Barrow, last white Democrat congressman in South, says he's ready for tough fight

News 12 at First at Five / Tuesday, Aug. 21, 2012

STATESBORO, Ga. -- As Lee Anderson and Rick Allen continued sparring for the Republican nomination up until the last minute, Congressman John Barrow held a job fair for veterans at Georgia State University in Statesboro.

Every vote will matter for the four-term Democratic congressman after his district was redrawn, removing parts of the more liberal Savannah and giving him more of conservative Columbia County.

"The game's being rigged at the state level by the state legislatures every chance they get. In any state capitol where one part is in complete control, they draw the district lines to run up the score for their team and run down the score for the other team," Barrow said.

National Journal lists him as one of the top 10 most endangered Democrats this election. Barrow is also the last white Democrat congressman in the Deep South.

However, Barrow isn't backing down, even as the attack ads begin. A new National Republican Congressional Committee ad titled "Barack and John" draws ties between President Barack Obama and Congressman Barrow.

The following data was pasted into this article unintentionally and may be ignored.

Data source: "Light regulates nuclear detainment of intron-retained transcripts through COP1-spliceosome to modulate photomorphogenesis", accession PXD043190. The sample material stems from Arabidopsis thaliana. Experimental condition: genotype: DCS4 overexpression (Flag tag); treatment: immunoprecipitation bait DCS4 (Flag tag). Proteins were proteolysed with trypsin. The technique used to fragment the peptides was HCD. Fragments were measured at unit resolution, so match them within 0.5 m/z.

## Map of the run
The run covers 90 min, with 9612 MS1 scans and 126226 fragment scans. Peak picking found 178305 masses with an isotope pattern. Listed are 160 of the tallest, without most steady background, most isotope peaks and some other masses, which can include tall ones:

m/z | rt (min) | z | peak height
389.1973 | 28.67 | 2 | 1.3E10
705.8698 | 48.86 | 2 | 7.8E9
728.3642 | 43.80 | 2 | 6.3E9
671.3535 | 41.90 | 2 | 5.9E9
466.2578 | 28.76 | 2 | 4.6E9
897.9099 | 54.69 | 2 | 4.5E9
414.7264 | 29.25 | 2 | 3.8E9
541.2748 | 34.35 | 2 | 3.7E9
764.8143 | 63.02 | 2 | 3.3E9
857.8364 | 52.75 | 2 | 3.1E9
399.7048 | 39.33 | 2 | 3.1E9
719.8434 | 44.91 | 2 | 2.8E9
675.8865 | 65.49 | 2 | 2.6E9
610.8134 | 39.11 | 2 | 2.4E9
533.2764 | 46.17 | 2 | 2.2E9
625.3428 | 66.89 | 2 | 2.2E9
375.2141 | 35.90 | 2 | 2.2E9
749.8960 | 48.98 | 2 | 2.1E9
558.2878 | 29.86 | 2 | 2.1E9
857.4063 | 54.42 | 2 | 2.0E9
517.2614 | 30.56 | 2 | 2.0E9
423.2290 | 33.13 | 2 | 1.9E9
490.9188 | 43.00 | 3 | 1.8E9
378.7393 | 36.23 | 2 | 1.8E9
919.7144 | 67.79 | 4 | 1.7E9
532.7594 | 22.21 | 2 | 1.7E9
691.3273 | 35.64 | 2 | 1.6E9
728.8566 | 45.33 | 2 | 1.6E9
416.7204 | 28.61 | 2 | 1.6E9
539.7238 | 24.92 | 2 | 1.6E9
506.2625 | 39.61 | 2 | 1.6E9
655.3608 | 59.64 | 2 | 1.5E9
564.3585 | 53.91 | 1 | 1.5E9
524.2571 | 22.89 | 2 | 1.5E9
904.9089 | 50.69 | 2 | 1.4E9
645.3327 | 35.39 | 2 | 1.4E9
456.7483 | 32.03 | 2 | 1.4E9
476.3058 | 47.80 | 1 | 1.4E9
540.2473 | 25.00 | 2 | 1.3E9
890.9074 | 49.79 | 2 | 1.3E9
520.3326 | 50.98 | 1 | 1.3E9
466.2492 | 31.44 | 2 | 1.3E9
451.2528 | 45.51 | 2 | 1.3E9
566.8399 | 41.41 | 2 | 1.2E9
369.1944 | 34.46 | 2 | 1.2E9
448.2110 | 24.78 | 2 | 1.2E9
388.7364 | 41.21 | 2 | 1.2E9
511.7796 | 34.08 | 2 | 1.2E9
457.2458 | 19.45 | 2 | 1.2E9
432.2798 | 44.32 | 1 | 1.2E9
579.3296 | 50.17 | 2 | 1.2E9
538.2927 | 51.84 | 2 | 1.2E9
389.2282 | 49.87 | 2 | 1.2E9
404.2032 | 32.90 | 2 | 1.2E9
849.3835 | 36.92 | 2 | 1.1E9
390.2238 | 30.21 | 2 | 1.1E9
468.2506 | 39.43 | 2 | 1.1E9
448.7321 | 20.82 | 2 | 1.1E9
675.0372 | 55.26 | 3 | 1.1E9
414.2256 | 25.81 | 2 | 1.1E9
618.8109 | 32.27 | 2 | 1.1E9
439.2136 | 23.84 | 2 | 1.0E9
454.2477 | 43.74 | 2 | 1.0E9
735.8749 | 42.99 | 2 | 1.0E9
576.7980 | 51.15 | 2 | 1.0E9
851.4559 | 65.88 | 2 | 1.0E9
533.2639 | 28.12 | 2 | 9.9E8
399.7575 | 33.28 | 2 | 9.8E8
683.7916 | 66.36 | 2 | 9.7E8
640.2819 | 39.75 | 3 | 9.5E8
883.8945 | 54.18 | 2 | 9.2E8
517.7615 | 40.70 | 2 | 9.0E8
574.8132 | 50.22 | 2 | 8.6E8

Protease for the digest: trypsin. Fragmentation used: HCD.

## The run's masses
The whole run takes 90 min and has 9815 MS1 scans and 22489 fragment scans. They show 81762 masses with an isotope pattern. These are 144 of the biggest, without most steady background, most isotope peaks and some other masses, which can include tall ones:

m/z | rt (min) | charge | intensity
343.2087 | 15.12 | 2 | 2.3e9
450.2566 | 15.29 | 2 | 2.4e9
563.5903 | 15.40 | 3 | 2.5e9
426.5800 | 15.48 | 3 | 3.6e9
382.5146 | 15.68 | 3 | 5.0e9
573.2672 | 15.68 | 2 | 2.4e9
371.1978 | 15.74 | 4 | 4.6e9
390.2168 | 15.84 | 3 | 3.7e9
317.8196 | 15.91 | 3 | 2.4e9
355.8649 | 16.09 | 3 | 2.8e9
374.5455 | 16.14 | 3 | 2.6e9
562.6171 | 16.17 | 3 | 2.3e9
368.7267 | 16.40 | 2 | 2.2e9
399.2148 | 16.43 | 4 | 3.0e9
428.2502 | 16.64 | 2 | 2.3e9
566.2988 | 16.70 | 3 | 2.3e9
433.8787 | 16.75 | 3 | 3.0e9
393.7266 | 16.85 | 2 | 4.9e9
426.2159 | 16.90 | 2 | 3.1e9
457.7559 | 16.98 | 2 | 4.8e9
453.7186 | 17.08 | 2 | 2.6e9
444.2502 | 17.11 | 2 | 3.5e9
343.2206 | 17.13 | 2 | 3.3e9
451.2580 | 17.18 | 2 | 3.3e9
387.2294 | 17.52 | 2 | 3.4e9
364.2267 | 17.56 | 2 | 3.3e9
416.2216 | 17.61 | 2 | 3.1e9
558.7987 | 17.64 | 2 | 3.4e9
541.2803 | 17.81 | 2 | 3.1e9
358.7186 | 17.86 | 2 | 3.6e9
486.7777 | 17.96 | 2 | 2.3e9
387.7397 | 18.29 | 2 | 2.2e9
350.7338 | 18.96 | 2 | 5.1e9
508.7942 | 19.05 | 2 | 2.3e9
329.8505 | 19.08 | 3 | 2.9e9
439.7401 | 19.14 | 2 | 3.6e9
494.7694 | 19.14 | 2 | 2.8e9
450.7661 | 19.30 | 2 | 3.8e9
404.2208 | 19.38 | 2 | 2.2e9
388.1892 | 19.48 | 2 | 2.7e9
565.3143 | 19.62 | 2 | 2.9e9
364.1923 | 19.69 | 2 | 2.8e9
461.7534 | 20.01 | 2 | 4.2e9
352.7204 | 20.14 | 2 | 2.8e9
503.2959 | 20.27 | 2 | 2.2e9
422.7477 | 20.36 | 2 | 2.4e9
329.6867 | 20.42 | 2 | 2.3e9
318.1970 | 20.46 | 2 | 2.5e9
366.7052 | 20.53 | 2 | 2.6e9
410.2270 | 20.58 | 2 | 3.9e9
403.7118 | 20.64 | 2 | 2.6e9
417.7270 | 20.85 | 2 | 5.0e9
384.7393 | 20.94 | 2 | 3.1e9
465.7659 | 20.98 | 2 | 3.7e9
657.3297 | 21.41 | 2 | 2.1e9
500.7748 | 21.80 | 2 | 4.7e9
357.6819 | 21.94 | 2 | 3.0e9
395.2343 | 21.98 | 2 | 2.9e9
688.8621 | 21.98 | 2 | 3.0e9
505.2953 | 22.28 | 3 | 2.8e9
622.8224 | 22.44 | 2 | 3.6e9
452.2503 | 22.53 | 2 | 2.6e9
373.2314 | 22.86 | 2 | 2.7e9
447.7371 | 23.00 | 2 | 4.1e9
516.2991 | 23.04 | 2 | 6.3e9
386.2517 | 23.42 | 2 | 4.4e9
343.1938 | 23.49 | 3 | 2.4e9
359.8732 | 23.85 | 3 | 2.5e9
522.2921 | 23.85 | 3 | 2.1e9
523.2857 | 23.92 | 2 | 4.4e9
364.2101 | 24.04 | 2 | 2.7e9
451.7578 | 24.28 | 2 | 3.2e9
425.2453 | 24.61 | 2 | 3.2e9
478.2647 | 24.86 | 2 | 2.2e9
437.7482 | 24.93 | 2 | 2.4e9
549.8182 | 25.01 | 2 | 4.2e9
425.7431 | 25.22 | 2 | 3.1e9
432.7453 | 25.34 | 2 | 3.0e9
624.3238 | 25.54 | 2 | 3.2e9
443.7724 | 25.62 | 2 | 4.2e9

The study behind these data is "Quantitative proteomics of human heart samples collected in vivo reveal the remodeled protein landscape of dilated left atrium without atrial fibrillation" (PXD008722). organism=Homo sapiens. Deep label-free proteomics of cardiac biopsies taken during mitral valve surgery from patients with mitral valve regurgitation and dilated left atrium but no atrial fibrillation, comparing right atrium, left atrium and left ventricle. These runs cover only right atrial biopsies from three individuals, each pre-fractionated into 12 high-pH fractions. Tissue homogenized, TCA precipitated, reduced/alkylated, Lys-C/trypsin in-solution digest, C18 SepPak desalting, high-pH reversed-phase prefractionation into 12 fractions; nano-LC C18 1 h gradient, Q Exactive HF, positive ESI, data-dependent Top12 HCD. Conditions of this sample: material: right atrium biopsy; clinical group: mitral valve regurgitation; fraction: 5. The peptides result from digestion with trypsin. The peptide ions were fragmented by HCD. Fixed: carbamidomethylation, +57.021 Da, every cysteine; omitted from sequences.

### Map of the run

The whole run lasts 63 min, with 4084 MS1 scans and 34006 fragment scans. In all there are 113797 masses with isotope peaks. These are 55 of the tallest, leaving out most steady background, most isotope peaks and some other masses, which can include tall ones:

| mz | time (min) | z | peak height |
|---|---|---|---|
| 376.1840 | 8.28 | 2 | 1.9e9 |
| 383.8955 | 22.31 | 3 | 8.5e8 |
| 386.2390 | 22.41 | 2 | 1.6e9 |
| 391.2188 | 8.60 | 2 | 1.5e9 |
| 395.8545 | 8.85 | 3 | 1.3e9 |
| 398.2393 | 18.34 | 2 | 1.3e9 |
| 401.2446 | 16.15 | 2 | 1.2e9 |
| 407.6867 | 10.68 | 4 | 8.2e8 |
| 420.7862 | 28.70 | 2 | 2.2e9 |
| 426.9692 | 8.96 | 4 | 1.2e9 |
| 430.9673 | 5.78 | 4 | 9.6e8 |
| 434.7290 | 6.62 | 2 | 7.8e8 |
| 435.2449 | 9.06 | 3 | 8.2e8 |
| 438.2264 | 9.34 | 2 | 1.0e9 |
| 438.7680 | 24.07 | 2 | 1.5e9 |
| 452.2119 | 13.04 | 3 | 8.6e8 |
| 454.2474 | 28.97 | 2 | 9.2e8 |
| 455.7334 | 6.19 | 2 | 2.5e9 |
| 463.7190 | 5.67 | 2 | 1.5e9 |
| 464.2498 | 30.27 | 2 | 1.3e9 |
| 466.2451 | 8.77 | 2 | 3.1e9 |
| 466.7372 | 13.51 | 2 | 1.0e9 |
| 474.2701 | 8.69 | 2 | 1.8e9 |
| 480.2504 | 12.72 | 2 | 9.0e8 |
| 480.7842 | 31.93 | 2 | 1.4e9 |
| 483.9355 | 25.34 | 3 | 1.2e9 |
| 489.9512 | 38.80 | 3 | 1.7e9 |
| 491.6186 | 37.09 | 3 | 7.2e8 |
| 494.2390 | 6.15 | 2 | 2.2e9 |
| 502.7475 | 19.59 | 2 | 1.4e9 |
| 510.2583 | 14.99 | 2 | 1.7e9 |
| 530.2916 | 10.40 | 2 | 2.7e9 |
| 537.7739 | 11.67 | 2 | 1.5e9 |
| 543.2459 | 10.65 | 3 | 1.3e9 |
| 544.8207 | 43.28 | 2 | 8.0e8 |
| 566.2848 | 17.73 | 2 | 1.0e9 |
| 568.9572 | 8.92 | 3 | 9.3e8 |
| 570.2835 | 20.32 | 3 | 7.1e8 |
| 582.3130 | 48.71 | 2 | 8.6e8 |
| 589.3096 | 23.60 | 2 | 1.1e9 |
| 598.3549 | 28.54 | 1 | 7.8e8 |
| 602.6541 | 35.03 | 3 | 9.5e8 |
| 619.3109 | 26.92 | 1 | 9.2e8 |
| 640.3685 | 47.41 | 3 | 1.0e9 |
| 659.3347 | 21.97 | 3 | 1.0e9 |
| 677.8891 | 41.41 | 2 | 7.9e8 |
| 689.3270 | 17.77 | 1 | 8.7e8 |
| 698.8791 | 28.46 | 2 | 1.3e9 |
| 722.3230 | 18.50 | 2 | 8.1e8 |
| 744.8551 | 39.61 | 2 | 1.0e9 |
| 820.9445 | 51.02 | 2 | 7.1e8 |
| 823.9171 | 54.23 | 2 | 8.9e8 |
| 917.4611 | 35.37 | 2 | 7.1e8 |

"You name it. On any issue that involves a conflict between this administration and this district or a difference in values, I have reflected and represented the interests of the folks I represent," Barrow said.

A quick look at his record shows he voted with Republicans, against Cap-and-Trade, for stronger borders, for Patriot Act extensions, for cutting the deficit by $2.1 trillion. He also recently voted for a balanced budget amendment.

"I think Congress has to live within its means, and I voted that way. We cannot continue to spend more than we take in, and I got a record that backs that up," Barrow said.

When it comes to the Patient Protection and Affordable Care Act, commonly called "Obamacare," Barrow also voted no with Republicans. More recently, when Republicans tried to repeal it, he voted no then, too, and that's been drawing criticism from his Republican opponents.

"The reason why [I voted against the repeal] is because there are things in the Affordable Care Act that even Gov. Romney, even Mitt Romney, says we need to keep," Barrow said.

He says he plans to co-sponsor legislation to nix the bill's individual mandate, which many Republicans feel is unconstitutional, even after the Supreme Court's landmark decision.

He has other plans, too, but he says he just needs to get re-elected first. His first ad displays the slogan his campaign will live by: "You're the one who counts."

"The team we ought to serve is the American team. That's been my approach. It certainly is what I hear folks say they want," Barrow said.

Barrow says the fight between Anderson and Allen was the dirtiest he's ever seen. He says he's prepared for attacks from either candidate. He says he's weathered that storm quite a few times before.

By the way, he says his favorite piece of legislation that he sponsored was a bill that reimburses veterans for mileage driven to get treatment at the VA.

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